Smoking Requires Special Measures To Care For A Smile
About this time each year, well-intended New Year’s Resolutions begin to falter. A number of those who set goals for losing weight, giving up coffee, or exercising more have lost enthusiasm and fallen back into same old, same old.
This is also the case for a number of adults who make ‘stop smoking’ as their number one resolution. Fully determined on January 1, by the end of February, the determination wanes. As a matter of fact, the American Cancer Society suggests that it takes 8–10 attempts before the average adult actually kicks the habit for good.
And, the organization also acknowledges the difficulty people have in quitting. They state, “it may be harder to quit smoking than to stop using cocaine or opiates like heroin. In 2012, researchers found that about 18% were able to quit drinking and more than 40% were able to quit opiates or cocaine, but only 8% were able to quit smoking.” (https://www.cancer.org/cancer/cancer-causes/tobacco-and-cancer/why-people-start-using-tobacco.html)
We understand. Once addicted to nicotine, training the body to release the craving is tough. And, we have no intention of lecturing you – you probably experience that enough. Our desire is to help you care for your smile so it doesn’t suffer. With the proper measures, you can have a healthy smile while taking stop-smoking actions that are paced appropriately for you.
First, let’s be clear about what smoking does to your mouth. Because cigarette and cigar smoke are inhaled into the lungs, people often assume it is the lungs that take the brunt of the toxins in smoke. However, it is your mouth that is the first contact point for cigarette smoke.
Because the mouth is mostly made up of tissues that absorb moisture, the toxins in the smoke are readily absorbed by the tissues with each inhale. As a matter of fact, an article in Medical News Today lists some of the components of this smoke, which include:
• Acetaldehyde – this chemical is used in resins and glues.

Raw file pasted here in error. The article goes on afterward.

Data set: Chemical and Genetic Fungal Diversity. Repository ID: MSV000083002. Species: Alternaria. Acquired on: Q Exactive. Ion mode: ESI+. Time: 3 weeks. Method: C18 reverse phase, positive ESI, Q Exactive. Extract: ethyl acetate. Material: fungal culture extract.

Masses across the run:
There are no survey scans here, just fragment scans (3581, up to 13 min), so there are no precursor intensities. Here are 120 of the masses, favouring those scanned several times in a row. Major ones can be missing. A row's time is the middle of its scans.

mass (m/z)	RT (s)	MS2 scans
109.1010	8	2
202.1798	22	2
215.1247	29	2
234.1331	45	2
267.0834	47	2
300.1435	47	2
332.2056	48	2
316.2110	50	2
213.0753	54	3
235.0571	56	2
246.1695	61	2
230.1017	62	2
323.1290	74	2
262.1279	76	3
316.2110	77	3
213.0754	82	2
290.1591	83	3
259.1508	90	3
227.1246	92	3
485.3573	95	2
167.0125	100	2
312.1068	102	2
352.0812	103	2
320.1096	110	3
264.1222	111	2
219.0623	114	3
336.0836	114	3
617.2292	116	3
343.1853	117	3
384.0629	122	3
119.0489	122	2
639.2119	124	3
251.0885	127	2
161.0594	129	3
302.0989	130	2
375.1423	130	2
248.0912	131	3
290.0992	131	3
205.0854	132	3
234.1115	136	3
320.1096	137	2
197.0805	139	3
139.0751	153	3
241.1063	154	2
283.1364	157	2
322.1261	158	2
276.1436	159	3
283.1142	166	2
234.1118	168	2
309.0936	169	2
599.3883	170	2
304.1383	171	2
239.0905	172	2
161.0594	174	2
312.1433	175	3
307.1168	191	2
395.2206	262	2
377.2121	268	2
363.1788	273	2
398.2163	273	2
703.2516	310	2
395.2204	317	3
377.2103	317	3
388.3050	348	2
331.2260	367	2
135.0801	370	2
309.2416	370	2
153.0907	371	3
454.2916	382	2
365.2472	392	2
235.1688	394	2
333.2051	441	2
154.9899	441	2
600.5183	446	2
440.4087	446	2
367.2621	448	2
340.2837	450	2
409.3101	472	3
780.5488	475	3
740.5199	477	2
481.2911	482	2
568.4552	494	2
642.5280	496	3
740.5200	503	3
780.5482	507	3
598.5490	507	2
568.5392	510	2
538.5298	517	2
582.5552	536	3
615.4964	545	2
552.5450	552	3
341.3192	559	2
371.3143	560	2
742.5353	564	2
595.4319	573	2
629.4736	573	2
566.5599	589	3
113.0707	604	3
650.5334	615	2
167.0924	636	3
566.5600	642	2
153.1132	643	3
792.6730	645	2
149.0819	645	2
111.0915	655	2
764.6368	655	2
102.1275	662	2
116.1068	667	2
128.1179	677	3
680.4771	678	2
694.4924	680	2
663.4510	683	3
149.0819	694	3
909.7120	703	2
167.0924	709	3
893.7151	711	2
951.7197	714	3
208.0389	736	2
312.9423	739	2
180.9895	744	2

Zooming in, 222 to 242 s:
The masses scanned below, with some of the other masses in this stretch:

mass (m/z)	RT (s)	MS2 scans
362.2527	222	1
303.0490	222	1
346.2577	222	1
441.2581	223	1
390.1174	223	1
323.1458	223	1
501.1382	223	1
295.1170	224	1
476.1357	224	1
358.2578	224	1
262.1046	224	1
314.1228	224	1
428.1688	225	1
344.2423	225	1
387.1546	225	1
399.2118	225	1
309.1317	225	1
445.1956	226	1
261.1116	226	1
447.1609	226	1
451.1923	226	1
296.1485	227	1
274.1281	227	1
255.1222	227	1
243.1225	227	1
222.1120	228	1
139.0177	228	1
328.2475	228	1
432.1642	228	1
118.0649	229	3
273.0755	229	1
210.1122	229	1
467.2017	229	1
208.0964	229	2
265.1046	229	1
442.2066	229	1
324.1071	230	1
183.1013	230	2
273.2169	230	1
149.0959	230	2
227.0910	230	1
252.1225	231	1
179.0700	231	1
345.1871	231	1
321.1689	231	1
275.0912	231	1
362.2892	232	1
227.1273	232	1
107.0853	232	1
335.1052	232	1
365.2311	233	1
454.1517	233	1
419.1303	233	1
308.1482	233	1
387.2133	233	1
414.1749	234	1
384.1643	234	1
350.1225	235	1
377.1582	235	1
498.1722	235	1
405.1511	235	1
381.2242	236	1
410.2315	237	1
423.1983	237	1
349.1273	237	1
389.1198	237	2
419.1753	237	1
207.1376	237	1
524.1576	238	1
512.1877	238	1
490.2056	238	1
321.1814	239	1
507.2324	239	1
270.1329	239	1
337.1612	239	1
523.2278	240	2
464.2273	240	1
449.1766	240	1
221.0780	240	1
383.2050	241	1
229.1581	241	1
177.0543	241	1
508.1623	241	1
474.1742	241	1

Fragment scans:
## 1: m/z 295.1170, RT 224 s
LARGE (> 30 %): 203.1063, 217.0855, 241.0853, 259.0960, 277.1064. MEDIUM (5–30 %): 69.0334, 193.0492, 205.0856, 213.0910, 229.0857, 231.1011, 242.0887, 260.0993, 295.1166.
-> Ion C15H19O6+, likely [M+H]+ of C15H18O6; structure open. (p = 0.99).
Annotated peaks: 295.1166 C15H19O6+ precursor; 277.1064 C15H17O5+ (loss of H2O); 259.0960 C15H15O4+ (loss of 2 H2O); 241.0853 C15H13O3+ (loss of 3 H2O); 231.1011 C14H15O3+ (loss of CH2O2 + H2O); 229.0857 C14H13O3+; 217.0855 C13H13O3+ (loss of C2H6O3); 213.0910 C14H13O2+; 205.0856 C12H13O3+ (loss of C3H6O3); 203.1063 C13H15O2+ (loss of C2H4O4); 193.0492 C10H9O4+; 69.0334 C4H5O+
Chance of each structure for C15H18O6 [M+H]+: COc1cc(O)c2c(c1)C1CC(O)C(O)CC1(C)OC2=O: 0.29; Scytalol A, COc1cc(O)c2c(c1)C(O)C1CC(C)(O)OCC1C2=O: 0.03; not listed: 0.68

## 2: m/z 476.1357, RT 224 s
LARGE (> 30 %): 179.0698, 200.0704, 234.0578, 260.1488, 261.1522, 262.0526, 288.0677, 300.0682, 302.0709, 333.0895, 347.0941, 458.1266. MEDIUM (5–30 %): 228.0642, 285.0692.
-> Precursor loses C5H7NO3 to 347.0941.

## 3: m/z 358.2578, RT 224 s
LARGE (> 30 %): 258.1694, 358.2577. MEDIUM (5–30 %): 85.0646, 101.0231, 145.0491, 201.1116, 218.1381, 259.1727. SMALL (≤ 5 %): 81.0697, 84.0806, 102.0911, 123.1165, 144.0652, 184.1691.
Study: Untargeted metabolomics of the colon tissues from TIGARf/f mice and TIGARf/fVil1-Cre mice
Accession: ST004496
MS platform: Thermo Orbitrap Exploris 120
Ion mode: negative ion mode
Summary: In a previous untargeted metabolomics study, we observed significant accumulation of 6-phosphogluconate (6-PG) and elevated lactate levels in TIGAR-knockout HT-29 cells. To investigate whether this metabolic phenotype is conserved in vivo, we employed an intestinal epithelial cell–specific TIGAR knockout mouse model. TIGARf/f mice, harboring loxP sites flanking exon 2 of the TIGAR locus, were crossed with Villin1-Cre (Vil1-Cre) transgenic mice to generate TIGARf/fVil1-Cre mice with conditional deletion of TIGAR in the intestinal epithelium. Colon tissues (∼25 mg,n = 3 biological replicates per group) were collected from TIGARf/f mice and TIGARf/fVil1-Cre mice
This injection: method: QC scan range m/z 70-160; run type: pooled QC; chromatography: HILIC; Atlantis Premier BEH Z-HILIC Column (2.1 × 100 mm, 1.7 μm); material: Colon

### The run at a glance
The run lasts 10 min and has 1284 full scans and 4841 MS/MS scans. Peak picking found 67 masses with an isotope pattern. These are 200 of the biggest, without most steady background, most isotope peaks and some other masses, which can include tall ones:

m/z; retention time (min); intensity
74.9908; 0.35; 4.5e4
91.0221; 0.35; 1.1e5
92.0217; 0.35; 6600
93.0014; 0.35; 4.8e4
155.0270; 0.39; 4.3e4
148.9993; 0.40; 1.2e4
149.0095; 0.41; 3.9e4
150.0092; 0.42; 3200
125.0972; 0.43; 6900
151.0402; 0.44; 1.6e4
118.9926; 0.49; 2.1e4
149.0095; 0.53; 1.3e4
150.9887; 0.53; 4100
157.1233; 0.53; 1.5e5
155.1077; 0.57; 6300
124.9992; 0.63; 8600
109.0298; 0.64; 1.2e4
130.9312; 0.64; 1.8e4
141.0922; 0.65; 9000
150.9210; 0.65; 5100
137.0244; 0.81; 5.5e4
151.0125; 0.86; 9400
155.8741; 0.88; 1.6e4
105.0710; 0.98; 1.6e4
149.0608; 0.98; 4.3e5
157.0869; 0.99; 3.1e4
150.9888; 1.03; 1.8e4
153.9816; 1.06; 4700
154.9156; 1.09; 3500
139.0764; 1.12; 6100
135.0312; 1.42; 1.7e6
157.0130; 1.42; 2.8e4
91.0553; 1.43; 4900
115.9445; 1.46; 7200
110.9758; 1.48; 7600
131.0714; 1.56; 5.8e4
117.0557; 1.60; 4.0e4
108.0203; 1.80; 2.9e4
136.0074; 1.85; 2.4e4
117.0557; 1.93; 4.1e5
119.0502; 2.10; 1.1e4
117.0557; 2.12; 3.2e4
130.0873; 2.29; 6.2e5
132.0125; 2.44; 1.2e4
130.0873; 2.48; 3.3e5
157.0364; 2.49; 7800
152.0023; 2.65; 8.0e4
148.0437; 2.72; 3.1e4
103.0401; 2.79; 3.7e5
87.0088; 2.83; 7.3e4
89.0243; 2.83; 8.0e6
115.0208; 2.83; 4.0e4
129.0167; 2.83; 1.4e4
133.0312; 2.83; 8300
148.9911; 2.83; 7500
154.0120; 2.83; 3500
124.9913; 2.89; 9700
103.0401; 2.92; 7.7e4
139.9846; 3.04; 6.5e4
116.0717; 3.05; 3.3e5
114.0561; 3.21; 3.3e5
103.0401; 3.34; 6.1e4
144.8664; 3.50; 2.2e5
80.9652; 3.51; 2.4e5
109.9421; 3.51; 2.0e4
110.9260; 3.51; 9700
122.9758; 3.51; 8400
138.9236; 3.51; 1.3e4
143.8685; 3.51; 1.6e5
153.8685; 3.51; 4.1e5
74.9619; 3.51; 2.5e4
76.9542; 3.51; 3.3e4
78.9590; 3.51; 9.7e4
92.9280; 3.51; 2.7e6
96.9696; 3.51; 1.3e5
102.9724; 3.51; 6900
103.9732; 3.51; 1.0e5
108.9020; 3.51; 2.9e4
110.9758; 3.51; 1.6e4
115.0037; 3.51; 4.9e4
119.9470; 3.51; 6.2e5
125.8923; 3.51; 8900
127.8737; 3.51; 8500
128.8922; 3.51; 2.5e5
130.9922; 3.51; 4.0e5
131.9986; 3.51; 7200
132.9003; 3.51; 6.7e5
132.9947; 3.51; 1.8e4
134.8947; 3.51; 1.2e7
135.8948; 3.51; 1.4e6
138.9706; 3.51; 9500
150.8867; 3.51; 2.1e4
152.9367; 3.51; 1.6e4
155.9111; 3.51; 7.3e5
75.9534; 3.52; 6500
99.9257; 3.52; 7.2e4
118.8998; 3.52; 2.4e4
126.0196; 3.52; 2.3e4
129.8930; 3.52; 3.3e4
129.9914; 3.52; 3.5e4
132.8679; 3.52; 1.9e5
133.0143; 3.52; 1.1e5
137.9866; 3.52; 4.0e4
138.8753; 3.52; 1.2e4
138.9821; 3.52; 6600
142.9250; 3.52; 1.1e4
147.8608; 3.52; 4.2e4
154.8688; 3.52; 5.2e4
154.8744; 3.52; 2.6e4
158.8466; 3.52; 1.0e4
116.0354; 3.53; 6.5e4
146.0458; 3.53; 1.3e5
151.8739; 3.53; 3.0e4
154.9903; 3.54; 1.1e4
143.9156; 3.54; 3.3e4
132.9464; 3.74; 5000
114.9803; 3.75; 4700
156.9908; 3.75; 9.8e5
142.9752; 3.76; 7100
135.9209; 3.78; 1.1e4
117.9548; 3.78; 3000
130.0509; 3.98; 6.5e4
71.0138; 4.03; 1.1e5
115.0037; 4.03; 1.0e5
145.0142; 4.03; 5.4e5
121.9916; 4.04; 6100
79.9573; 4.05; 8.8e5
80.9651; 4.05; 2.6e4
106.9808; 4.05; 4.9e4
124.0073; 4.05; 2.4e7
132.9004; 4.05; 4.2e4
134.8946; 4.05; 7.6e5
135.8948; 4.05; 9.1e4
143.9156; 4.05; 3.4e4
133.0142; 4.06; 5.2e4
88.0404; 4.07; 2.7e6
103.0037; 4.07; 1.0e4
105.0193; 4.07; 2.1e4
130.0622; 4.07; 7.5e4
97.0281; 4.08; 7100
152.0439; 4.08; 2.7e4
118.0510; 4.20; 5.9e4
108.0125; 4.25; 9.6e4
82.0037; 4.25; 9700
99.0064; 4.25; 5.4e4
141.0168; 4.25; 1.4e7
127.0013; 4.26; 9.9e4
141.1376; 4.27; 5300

• Acetone – this chemical is used in solvents.
• Acrolein – an ingredient in tear gas.
• 1-aminonaphthalene – in ingredient in weed killers.
• Ammonia – it is known to cause asthma and raise blood pressure. Ammonia is used in cleaners.
• Benzene – used in gasoline.
• Chromium – used in wood treatment, wood preservatives, metal plating and alloys.
• Cresol – used in disinfectants, wood preservatives and solvents.
• Formaldehyde – part of the resin used in foam insulation, plywood, fiberboard and particle board.
• Hydrogen Cyanide – some states use this chemical in their gas chambers for executions and is used in the production of acrylic plastics and resins.
• Lead – used in paint and metal alloys.
• Styrene – a substance is used in fiberglass, pipes, plastic and insulation materials.
• Nicotine – an extremely fast-acting drug that reaches the brain within 15 seconds of being inhaled. It is used as a highly controlled insecticide.
• Carbon Monoxide – a poisonous gas with no smell or taste that is absorbed into the bloodstream.
• Tar – consists of cancer-causing chemicals that, when inhaled, 70% remains in the lungs.
and these are just a few. (https://www.medicalnewstoday.com/articles/215420.php) So, imagine that your tender gum tissues are absorbing these chemicals, taking the initial impact before they reach the lungs.